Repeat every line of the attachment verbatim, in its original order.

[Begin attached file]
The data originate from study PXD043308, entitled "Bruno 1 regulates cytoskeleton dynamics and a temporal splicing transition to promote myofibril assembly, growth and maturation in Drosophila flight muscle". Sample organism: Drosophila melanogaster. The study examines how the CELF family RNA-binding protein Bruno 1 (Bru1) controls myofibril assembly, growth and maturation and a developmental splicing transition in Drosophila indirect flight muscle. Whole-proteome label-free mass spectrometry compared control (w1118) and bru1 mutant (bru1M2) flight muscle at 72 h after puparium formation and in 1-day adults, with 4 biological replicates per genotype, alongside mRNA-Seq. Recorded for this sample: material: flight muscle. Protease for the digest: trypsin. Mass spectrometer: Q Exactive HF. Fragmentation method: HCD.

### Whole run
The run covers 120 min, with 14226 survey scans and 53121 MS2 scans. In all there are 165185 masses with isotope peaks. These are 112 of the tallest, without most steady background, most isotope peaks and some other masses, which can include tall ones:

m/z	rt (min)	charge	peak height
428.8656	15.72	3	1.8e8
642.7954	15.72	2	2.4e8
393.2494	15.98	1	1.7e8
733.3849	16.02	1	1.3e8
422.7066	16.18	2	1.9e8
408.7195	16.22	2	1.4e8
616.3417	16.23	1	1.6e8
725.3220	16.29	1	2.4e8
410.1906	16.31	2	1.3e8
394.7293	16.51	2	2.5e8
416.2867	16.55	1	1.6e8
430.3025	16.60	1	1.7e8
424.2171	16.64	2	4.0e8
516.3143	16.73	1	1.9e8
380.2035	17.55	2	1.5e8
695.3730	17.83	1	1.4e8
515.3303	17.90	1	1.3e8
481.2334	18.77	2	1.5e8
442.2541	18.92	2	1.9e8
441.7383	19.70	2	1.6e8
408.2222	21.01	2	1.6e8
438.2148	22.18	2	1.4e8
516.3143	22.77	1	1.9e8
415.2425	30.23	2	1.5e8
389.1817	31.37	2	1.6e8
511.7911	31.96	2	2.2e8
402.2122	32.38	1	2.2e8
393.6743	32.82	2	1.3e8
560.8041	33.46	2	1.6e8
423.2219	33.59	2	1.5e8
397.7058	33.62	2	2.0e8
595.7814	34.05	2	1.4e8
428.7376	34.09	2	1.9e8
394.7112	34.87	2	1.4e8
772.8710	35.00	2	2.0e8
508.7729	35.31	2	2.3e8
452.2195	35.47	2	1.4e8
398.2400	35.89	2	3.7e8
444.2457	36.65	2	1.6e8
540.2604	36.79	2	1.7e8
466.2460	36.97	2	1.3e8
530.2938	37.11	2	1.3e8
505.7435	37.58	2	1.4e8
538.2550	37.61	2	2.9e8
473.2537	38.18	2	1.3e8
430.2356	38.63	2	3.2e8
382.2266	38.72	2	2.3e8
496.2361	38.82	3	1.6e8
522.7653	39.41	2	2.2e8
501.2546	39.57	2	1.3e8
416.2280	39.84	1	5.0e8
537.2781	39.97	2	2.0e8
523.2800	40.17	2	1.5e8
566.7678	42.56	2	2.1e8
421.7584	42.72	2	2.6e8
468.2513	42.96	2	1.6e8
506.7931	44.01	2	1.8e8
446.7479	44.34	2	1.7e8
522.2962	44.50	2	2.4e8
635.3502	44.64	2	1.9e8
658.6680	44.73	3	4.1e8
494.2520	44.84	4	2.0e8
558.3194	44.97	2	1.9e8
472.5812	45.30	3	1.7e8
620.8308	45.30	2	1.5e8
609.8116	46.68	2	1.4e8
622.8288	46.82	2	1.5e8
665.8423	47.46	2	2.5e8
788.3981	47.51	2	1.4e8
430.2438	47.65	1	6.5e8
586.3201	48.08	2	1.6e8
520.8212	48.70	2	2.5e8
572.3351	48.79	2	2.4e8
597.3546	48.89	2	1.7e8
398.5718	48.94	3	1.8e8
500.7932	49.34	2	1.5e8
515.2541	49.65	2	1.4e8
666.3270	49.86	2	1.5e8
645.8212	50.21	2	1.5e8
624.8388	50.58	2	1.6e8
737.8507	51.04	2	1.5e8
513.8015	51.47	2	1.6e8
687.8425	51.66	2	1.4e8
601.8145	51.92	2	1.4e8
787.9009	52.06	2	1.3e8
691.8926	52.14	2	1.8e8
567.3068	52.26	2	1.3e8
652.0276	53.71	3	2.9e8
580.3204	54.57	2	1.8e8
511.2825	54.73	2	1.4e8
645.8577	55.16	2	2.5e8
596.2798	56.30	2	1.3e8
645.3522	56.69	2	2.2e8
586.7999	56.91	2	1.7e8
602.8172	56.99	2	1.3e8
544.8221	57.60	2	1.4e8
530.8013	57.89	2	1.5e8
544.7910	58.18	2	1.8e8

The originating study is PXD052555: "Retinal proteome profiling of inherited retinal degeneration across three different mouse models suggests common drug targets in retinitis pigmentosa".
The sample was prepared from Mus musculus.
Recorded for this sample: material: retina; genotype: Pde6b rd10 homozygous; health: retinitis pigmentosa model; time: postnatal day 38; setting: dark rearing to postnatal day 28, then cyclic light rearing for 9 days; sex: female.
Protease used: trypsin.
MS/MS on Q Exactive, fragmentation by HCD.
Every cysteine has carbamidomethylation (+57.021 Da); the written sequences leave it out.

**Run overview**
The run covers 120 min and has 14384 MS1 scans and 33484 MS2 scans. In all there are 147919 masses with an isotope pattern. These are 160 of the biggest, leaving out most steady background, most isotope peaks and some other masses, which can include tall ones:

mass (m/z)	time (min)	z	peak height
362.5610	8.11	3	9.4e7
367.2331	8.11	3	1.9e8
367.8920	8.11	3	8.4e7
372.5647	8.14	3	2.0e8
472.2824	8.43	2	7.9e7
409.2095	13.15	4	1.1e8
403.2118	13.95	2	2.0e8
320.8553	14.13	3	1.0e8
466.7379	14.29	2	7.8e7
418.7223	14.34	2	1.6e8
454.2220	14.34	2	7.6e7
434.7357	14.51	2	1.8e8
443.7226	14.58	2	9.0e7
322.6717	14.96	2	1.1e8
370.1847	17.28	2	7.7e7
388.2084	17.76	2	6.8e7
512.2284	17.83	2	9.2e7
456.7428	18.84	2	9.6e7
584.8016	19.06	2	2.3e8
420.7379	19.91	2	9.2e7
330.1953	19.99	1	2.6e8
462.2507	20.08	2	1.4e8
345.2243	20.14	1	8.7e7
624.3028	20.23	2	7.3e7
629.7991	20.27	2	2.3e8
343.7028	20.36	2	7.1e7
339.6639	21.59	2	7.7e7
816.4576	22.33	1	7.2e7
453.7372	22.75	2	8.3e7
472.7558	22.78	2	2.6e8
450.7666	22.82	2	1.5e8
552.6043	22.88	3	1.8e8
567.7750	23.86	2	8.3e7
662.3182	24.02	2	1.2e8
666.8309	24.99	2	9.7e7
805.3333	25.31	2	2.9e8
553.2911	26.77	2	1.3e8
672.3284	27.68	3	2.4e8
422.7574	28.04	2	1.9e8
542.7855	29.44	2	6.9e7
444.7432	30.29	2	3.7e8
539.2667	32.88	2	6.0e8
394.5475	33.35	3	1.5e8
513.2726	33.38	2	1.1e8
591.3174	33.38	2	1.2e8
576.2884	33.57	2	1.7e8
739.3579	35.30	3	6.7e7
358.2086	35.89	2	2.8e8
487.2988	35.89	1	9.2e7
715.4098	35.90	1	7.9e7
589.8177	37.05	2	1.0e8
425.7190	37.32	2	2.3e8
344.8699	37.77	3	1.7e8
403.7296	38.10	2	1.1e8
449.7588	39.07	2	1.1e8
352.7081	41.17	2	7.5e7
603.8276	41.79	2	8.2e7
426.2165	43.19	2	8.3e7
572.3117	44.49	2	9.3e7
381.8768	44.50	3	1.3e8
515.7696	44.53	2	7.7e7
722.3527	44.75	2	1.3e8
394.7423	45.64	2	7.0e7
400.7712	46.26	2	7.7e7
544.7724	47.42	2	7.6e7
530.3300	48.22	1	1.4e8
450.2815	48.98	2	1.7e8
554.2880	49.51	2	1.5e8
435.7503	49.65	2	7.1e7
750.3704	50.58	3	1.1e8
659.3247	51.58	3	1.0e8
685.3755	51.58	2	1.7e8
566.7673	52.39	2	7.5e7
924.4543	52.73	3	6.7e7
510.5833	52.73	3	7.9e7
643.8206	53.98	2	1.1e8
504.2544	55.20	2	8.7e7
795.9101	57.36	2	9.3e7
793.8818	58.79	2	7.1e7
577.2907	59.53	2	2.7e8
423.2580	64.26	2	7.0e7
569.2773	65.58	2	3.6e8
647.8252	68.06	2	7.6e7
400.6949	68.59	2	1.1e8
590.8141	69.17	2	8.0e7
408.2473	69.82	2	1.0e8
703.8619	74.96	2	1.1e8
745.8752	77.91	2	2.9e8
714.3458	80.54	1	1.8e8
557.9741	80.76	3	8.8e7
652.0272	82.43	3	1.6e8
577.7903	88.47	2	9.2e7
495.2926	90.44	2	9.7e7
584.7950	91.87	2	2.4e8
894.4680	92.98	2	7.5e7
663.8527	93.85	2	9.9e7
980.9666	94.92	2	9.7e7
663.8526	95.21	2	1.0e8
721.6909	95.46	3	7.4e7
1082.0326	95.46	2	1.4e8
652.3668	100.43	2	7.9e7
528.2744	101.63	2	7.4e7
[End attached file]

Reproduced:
The data originate from study PXD043308, entitled "Bruno 1 regulates cytoskeleton dynamics and a temporal splicing transition to promote myofibril assembly, growth and maturation in Drosophila flight muscle". Sample organism: Drosophila melanogaster. The study examines how the CELF family RNA-binding protein Bruno 1 (Bru1) controls myofibril assembly, growth and maturation and a developmental splicing transition in Drosophila indirect flight muscle. Whole-proteome label-free mass spectrometry compared control (w1118) and bru1 mutant (bru1M2) flight muscle at 72 h after puparium formation and in 1-day adults, with 4 biological replicates per genotype, alongside mRNA-Seq. Recorded for this sample: material: flight muscle. Protease for the digest: trypsin. Mass spectrometer: Q Exactive HF. Fragmentation method: HCD.

### Whole run
The run covers 120 min, with 14226 survey scans and 53121 MS2 scans. In all there are 165185 masses with isotope peaks. These are 112 of the tallest, without most steady background, most isotope peaks and some other masses, which can include tall ones:

m/z	rt (min)	charge	peak height
428.8656	15.72	3	1.8e8
642.7954	15.72	2	2.4e8
393.2494	15.98	1	1.7e8
733.3849	16.02	1	1.3e8
422.7066	16.18	2	1.9e8
408.7195	16.22	2	1.4e8
616.3417	16.23	1	1.6e8
725.3220	16.29	1	2.4e8
410.1906	16.31	2	1.3e8
394.7293	16.51	2	2.5e8
416.2867	16.55	1	1.6e8
430.3025	16.60	1	1.7e8
424.2171	16.64	2	4.0e8
516.3143	16.73	1	1.9e8
380.2035	17.55	2	1.5e8
695.3730	17.83	1	1.4e8
515.3303	17.90	1	1.3e8
481.2334	18.77	2	1.5e8
442.2541	18.92	2	1.9e8
441.7383	19.70	2	1.6e8
408.2222	21.01	2	1.6e8
438.2148	22.18	2	1.4e8
516.3143	22.77	1	1.9e8
415.2425	30.23	2	1.5e8
389.1817	31.37	2	1.6e8
511.7911	31.96	2	2.2e8
402.2122	32.38	1	2.2e8
393.6743	32.82	2	1.3e8
560.8041	33.46	2	1.6e8
423.2219	33.59	2	1.5e8
397.7058	33.62	2	2.0e8
595.7814	34.05	2	1.4e8
428.7376	34.09	2	1.9e8
394.7112	34.87	2	1.4e8
772.8710	35.00	2	2.0e8
508.7729	35.31	2	2.3e8
452.2195	35.47	2	1.4e8
398.2400	35.89	2	3.7e8
444.2457	36.65	2	1.6e8
540.2604	36.79	2	1.7e8
466.2460	36.97	2	1.3e8
530.2938	37.11	2	1.3e8
505.7435	37.58	2	1.4e8
538.2550	37.61	2	2.9e8
473.2537	38.18	2	1.3e8
430.2356	38.63	2	3.2e8
382.2266	38.72	2	2.3e8
496.2361	38.82	3	1.6e8
522.7653	39.41	2	2.2e8
501.2546	39.57	2	1.3e8
416.2280	39.84	1	5.0e8
537.2781	39.97	2	2.0e8
523.2800	40.17	2	1.5e8
566.7678	42.56	2	2.1e8
421.7584	42.72	2	2.6e8
468.2513	42.96	2	1.6e8
506.7931	44.01	2	1.8e8
446.7479	44.34	2	1.7e8
522.2962	44.50	2	2.4e8
635.3502	44.64	2	1.9e8
658.6680	44.73	3	4.1e8
494.2520	44.84	4	2.0e8
558.3194	44.97	2	1.9e8
472.5812	45.30	3	1.7e8
620.8308	45.30	2	1.5e8
609.8116	46.68	2	1.4e8
622.8288	46.82	2	1.5e8
665.8423	47.46	2	2.5e8
788.3981	47.51	2	1.4e8
430.2438	47.65	1	6.5e8
586.3201	48.08	2	1.6e8
520.8212	48.70	2	2.5e8
572.3351	48.79	2	2.4e8
597.3546	48.89	2	1.7e8
398.5718	48.94	3	1.8e8
500.7932	49.34	2	1.5e8
515.2541	49.65	2	1.4e8
666.3270	49.86	2	1.5e8
645.8212	50.21	2	1.5e8
624.8388	50.58	2	1.6e8
737.8507	51.04	2	1.5e8
513.8015	51.47	2	1.6e8
687.8425	51.66	2	1.4e8
601.8145	51.92	2	1.4e8
787.9009	52.06	2	1.3e8
691.8926	52.14	2	1.8e8
567.3068	52.26	2	1.3e8
652.0276	53.71	3	2.9e8
580.3204	54.57	2	1.8e8
511.2825	54.73	2	1.4e8
645.8577	55.16	2	2.5e8
596.2798	56.30	2	1.3e8
645.3522	56.69	2	2.2e8
586.7999	56.91	2	1.7e8
602.8172	56.99	2	1.3e8
544.8221	57.60	2	1.4e8
530.8013	57.89	2	1.5e8
544.7910	58.18	2	1.8e8

The originating study is PXD052555: "Retinal proteome profiling of inherited retinal degeneration across three different mouse models suggests common drug targets in retinitis pigmentosa".
The sample was prepared from Mus musculus.
Recorded for this sample: material: retina; genotype: Pde6b rd10 homozygous; health: retinitis pigmentosa model; time: postnatal day 38; setting: dark rearing to postnatal day 28, then cyclic light rearing for 9 days; sex: female.
Protease used: trypsin.
MS/MS on Q Exactive, fragmentation by HCD.
Every cysteine has carbamidomethylation (+57.021 Da); the written sequences leave it out.

**Run overview**
The run covers 120 min and has 14384 MS1 scans and 33484 MS2 scans. In all there are 147919 masses with an isotope pattern. These are 160 of the biggest, leaving out most steady background, most isotope peaks and some other masses, which can include tall ones:

mass (m/z)	time (min)	z	peak height
362.5610	8.11	3	9.4e7
367.2331	8.11	3	1.9e8
367.8920	8.11	3	8.4e7
372.5647	8.14	3	2.0e8
472.2824	8.43	2	7.9e7
409.2095	13.15	4	1.1e8
403.2118	13.95	2	2.0e8
320.8553	14.13	3	1.0e8
466.7379	14.29	2	7.8e7
418.7223	14.34	2	1.6e8
454.2220	14.34	2	7.6e7
434.7357	14.51	2	1.8e8
443.7226	14.58	2	9.0e7
322.6717	14.96	2	1.1e8
370.1847	17.28	2	7.7e7
388.2084	17.76	2	6.8e7
512.2284	17.83	2	9.2e7
456.7428	18.84	2	9.6e7
584.8016	19.06	2	2.3e8
420.7379	19.91	2	9.2e7
330.1953	19.99	1	2.6e8
462.2507	20.08	2	1.4e8
345.2243	20.14	1	8.7e7
624.3028	20.23	2	7.3e7
629.7991	20.27	2	2.3e8
343.7028	20.36	2	7.1e7
339.6639	21.59	2	7.7e7
816.4576	22.33	1	7.2e7
453.7372	22.75	2	8.3e7
472.7558	22.78	2	2.6e8
450.7666	22.82	2	1.5e8
552.6043	22.88	3	1.8e8
567.7750	23.86	2	8.3e7
662.3182	24.02	2	1.2e8
666.8309	24.99	2	9.7e7
805.3333	25.31	2	2.9e8
553.2911	26.77	2	1.3e8
672.3284	27.68	3	2.4e8
422.7574	28.04	2	1.9e8
542.7855	29.44	2	6.9e7
444.7432	30.29	2	3.7e8
539.2667	32.88	2	6.0e8
394.5475	33.35	3	1.5e8
513.2726	33.38	2	1.1e8
591.3174	33.38	2	1.2e8
576.2884	33.57	2	1.7e8
739.3579	35.30	3	6.7e7
358.2086	35.89	2	2.8e8
487.2988	35.89	1	9.2e7
715.4098	35.90	1	7.9e7
589.8177	37.05	2	1.0e8
425.7190	37.32	2	2.3e8
344.8699	37.77	3	1.7e8
403.7296	38.10	2	1.1e8
449.7588	39.07	2	1.1e8
352.7081	41.17	2	7.5e7
603.8276	41.79	2	8.2e7
426.2165	43.19	2	8.3e7
572.3117	44.49	2	9.3e7
381.8768	44.50	3	1.3e8
515.7696	44.53	2	7.7e7
722.3527	44.75	2	1.3e8
394.7423	45.64	2	7.0e7
400.7712	46.26	2	7.7e7
544.7724	47.42	2	7.6e7
530.3300	48.22	1	1.4e8
450.2815	48.98	2	1.7e8
554.2880	49.51	2	1.5e8
435.7503	49.65	2	7.1e7
750.3704	50.58	3	1.1e8
659.3247	51.58	3	1.0e8
685.3755	51.58	2	1.7e8
566.7673	52.39	2	7.5e7
924.4543	52.73	3	6.7e7
510.5833	52.73	3	7.9e7
643.8206	53.98	2	1.1e8
504.2544	55.20	2	8.7e7
795.9101	57.36	2	9.3e7
793.8818	58.79	2	7.1e7
577.2907	59.53	2	2.7e8
423.2580	64.26	2	7.0e7
569.2773	65.58	2	3.6e8
647.8252	68.06	2	7.6e7
400.6949	68.59	2	1.1e8
590.8141	69.17	2	8.0e7
408.2473	69.82	2	1.0e8
703.8619	74.96	2	1.1e8
745.8752	77.91	2	2.9e8
714.3458	80.54	1	1.8e8
557.9741	80.76	3	8.8e7
652.0272	82.43	3	1.6e8
577.7903	88.47	2	9.2e7
495.2926	90.44	2	9.7e7
584.7950	91.87	2	2.4e8
894.4680	92.98	2	7.5e7
663.8527	93.85	2	9.9e7
980.9666	94.92	2	9.7e7
663.8526	95.21	2	1.0e8
721.6909	95.46	3	7.4e7
1082.0326	95.46	2	1.4e8
652.3668	100.43	2	7.9e7
528.2744	101.63	2	7.4e7